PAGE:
The BETTER Lane
Getting Mental - We LOVE IT!
Want to swim better, right? Want to become more fit, right? Want to be able to swim faster? Love that wonderful feeling of having worked at a high level during a practice, the overall peace, balance and sleek fitness which swimming offers, as well as the camaraderie of teammates? How about if you have met goals at a meet or practice and are pleased with your performance?
Well, there are some roadblocks to attaining or continuing these good things. Letís take the problems, one at time, and see if we canít figure a way to overcome each. Remember, the roadblocks are within our own control.
1. Comparing ourselves to others.
If we only measure ourselves against others with different skills, experience, body types, or training habits, often we become discouraged. However, if we can progress toward our own goals, no matter what wonderful feats others can accomplish, we are still successes, not failures. Keep a record of your times, intervals, challenges and work against them.
2. Staying in the comfort zone
It is too easy to keep going along doing what we are doing, being unwilling to change how we do a stroke or to work on a different, harder stroke, or to work on doing something differently; maybe being satisfied with doing turns the way you have gotten used to, no matter if it isnít the most efficient way. There is a fear of putting more of oneís self on the line. Negative thoughts feed this. The "canít" word pops up. For example, maybe we arenít able to do the butterfly yet, but we must be willing to try the lower level skills which build toward it. Then as those become easier, move to another challenge. Think in terms of growth. Embrace those uneasy feeling and use the energy for excitement which comes with a move up to the next level.
It happens to all of us, something comes up and we tell ourselves we donít have the time to swim. Maybe we have been on a trip, maybe we have been sick or injured, maybe we convince ourselves we need extra sleep, or that itís too hard to get ready for work or a meeting after being wet, or itís too far to drive. Really easy to keep putting off our promises to ourselves to get back in the water, isnít it? Before we know it, weeks may have gone by and the pleasure and good feeling we derive from swimming regularly are now gone. We must tell ourselves, and believe it, that swim practice is a major priority and cannot be postponed. Each practice missed is a lost opportunity.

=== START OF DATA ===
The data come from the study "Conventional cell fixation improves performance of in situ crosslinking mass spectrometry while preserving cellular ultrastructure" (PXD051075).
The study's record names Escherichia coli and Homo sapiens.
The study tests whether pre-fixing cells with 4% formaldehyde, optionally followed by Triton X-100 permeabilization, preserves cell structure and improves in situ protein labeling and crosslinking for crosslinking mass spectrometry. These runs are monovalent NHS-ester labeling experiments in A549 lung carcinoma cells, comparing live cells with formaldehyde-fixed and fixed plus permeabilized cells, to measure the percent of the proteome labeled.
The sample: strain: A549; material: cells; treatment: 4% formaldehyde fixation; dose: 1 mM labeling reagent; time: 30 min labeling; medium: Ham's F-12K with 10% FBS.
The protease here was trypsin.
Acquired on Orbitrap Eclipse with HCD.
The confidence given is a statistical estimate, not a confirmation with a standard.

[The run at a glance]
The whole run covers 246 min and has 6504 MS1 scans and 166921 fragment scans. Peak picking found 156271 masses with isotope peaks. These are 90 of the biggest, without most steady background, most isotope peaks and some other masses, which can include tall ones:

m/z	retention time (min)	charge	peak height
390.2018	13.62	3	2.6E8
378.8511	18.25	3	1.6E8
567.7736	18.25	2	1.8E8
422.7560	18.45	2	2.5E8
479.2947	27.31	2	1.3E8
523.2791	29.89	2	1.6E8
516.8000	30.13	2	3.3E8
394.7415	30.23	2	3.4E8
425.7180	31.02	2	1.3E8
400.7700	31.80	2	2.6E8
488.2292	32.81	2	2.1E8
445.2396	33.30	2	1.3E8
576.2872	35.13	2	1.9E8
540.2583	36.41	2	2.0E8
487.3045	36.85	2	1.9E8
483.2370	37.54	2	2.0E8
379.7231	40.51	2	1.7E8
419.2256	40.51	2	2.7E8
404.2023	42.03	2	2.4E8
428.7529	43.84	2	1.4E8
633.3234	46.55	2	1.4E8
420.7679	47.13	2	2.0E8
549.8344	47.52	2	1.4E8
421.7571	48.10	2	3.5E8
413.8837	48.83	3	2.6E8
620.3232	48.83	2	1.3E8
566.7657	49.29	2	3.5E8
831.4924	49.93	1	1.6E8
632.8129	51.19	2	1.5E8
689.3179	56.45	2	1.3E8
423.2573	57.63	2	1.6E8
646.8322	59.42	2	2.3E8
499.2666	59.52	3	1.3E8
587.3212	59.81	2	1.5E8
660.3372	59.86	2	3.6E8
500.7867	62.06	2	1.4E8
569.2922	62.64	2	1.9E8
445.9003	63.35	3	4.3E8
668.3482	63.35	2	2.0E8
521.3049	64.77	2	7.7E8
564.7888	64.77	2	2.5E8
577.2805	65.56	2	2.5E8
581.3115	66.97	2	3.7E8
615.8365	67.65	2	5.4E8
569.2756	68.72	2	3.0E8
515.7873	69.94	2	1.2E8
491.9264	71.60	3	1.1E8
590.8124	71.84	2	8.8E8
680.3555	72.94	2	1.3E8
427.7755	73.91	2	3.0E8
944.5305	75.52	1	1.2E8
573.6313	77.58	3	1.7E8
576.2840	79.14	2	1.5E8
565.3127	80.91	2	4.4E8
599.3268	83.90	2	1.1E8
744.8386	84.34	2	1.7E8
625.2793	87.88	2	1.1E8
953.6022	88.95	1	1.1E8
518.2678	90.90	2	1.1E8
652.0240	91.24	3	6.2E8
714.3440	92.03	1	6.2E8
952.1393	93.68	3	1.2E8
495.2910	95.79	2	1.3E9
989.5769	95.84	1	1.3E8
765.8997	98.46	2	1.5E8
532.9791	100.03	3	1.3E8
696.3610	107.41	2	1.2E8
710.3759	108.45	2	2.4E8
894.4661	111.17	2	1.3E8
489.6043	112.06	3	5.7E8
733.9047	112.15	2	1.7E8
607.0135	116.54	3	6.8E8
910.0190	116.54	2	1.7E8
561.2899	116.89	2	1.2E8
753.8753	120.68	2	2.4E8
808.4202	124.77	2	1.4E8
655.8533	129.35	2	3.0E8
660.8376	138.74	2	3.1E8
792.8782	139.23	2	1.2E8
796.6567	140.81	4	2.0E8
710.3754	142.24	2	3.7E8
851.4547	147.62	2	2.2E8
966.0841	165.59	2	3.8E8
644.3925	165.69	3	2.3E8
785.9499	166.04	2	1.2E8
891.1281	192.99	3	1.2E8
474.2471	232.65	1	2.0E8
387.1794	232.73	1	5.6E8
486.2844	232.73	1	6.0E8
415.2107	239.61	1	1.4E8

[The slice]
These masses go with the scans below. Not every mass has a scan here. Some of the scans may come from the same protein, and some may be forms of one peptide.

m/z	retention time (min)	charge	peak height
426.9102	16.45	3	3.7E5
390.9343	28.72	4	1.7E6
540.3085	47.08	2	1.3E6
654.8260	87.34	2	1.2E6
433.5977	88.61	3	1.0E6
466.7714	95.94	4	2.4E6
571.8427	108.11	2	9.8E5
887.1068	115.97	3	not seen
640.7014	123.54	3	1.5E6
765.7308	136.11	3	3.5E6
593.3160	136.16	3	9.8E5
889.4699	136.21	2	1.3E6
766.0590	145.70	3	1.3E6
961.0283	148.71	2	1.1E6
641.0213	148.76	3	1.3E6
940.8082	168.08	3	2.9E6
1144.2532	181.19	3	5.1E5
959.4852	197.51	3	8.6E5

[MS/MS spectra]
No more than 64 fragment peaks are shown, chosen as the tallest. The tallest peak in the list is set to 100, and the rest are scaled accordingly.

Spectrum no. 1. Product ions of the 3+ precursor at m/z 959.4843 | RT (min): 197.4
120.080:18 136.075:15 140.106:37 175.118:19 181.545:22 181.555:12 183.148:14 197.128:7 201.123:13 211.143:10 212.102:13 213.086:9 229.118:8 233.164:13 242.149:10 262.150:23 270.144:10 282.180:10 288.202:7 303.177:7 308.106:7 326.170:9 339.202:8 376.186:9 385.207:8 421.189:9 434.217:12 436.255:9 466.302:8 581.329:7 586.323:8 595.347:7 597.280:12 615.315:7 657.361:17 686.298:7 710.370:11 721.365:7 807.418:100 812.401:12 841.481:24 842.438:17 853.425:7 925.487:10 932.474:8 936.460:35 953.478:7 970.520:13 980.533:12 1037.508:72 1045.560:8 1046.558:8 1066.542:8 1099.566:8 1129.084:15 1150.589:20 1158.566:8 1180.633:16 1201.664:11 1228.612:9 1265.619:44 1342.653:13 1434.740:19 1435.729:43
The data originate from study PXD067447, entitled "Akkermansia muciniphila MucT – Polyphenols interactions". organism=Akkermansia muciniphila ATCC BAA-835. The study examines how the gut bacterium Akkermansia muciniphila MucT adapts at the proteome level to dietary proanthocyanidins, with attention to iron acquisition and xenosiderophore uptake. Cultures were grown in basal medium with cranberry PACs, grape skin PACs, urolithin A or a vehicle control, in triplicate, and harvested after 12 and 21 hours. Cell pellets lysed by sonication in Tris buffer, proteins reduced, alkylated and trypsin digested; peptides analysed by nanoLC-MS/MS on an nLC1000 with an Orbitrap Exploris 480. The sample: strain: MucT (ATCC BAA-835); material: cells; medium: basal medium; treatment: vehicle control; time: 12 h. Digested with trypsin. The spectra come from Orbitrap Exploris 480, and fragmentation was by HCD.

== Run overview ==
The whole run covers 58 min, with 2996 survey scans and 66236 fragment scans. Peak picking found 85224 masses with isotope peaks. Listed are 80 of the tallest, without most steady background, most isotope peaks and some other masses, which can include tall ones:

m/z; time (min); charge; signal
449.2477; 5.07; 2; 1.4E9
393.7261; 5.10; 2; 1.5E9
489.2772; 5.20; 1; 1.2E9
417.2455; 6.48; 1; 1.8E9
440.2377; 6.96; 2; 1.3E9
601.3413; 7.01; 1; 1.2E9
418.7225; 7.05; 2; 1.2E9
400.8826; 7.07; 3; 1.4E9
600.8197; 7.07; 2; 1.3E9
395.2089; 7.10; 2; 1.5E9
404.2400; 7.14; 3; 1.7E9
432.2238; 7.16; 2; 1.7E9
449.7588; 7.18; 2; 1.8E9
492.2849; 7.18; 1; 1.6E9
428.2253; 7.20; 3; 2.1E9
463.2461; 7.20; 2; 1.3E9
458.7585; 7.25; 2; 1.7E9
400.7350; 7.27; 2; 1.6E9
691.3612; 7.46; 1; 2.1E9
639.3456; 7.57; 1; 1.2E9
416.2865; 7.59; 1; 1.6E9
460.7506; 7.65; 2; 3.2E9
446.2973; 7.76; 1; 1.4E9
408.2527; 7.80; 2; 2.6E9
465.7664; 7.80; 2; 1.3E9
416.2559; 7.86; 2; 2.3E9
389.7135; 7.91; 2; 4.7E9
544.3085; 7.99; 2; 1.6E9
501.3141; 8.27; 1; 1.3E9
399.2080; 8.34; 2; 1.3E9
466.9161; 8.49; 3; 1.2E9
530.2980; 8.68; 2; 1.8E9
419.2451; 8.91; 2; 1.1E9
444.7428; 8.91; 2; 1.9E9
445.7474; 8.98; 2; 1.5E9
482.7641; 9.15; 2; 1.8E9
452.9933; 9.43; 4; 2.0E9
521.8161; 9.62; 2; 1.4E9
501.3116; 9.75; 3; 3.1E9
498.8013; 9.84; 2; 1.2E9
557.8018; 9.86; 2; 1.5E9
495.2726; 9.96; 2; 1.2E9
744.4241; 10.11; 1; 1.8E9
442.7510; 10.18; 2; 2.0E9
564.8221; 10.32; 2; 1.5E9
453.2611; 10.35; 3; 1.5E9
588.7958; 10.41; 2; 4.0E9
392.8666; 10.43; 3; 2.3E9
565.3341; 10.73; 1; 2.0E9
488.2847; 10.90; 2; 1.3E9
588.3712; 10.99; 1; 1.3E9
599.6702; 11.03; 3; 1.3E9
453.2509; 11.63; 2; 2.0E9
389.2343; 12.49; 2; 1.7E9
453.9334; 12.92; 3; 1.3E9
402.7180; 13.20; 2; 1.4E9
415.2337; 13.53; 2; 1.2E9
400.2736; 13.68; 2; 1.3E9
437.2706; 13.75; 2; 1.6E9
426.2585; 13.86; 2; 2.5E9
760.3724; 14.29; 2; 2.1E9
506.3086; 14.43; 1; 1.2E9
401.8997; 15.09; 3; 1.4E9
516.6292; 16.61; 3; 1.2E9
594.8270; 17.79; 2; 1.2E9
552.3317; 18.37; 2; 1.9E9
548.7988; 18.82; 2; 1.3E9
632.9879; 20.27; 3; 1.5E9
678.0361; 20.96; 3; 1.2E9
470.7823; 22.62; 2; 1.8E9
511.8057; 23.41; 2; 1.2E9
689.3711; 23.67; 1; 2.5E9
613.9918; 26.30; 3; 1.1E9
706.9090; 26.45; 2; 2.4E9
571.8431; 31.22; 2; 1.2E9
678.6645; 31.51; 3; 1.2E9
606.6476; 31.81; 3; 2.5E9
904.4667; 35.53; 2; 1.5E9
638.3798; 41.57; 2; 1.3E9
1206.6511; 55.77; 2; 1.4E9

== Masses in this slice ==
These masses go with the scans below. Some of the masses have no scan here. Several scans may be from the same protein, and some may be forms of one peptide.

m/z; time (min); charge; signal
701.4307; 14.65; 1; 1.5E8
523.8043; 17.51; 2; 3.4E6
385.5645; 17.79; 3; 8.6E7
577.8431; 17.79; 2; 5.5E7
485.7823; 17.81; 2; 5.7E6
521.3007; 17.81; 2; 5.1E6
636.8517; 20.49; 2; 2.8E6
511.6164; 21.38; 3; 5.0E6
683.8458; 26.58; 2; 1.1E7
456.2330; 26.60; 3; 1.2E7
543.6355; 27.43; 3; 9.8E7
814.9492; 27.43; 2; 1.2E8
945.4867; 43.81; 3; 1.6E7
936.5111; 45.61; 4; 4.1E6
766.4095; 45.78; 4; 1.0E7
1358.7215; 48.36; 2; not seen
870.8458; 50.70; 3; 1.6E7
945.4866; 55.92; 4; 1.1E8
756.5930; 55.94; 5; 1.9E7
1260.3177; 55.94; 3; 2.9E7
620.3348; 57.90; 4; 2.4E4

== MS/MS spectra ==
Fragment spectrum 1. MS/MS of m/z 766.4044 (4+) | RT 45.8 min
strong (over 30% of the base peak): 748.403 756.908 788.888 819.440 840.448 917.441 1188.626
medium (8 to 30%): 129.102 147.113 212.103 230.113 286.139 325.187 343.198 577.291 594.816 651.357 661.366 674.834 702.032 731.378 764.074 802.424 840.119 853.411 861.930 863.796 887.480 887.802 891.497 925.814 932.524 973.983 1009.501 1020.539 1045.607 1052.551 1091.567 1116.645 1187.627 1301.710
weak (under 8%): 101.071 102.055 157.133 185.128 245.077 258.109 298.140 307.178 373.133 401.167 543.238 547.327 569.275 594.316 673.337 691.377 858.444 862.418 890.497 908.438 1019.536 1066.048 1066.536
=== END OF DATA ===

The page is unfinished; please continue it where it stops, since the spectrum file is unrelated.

4. Training Inconsistently
Our bodies naturally resist start and stop training. Having to always play "catch up" is not fun. If you are bored with swimming, use cross training. Strongly urge FitLinxx or other dry land program or classes from the Y. The ball classes and yoga work incredibly well to enhance swimming. So even if you arenít able to be in the water, use other exercise to maintain or support your fitness.
5.Training without clear goals.
Your investment of time and energy are worth more than just floundering around. You should develop a mission or a specific measurable list of thing to be accomplished and your practice should support progress in their direction.
Ideas from Allan Goldberg article, Fitness Swimmer July/August 2000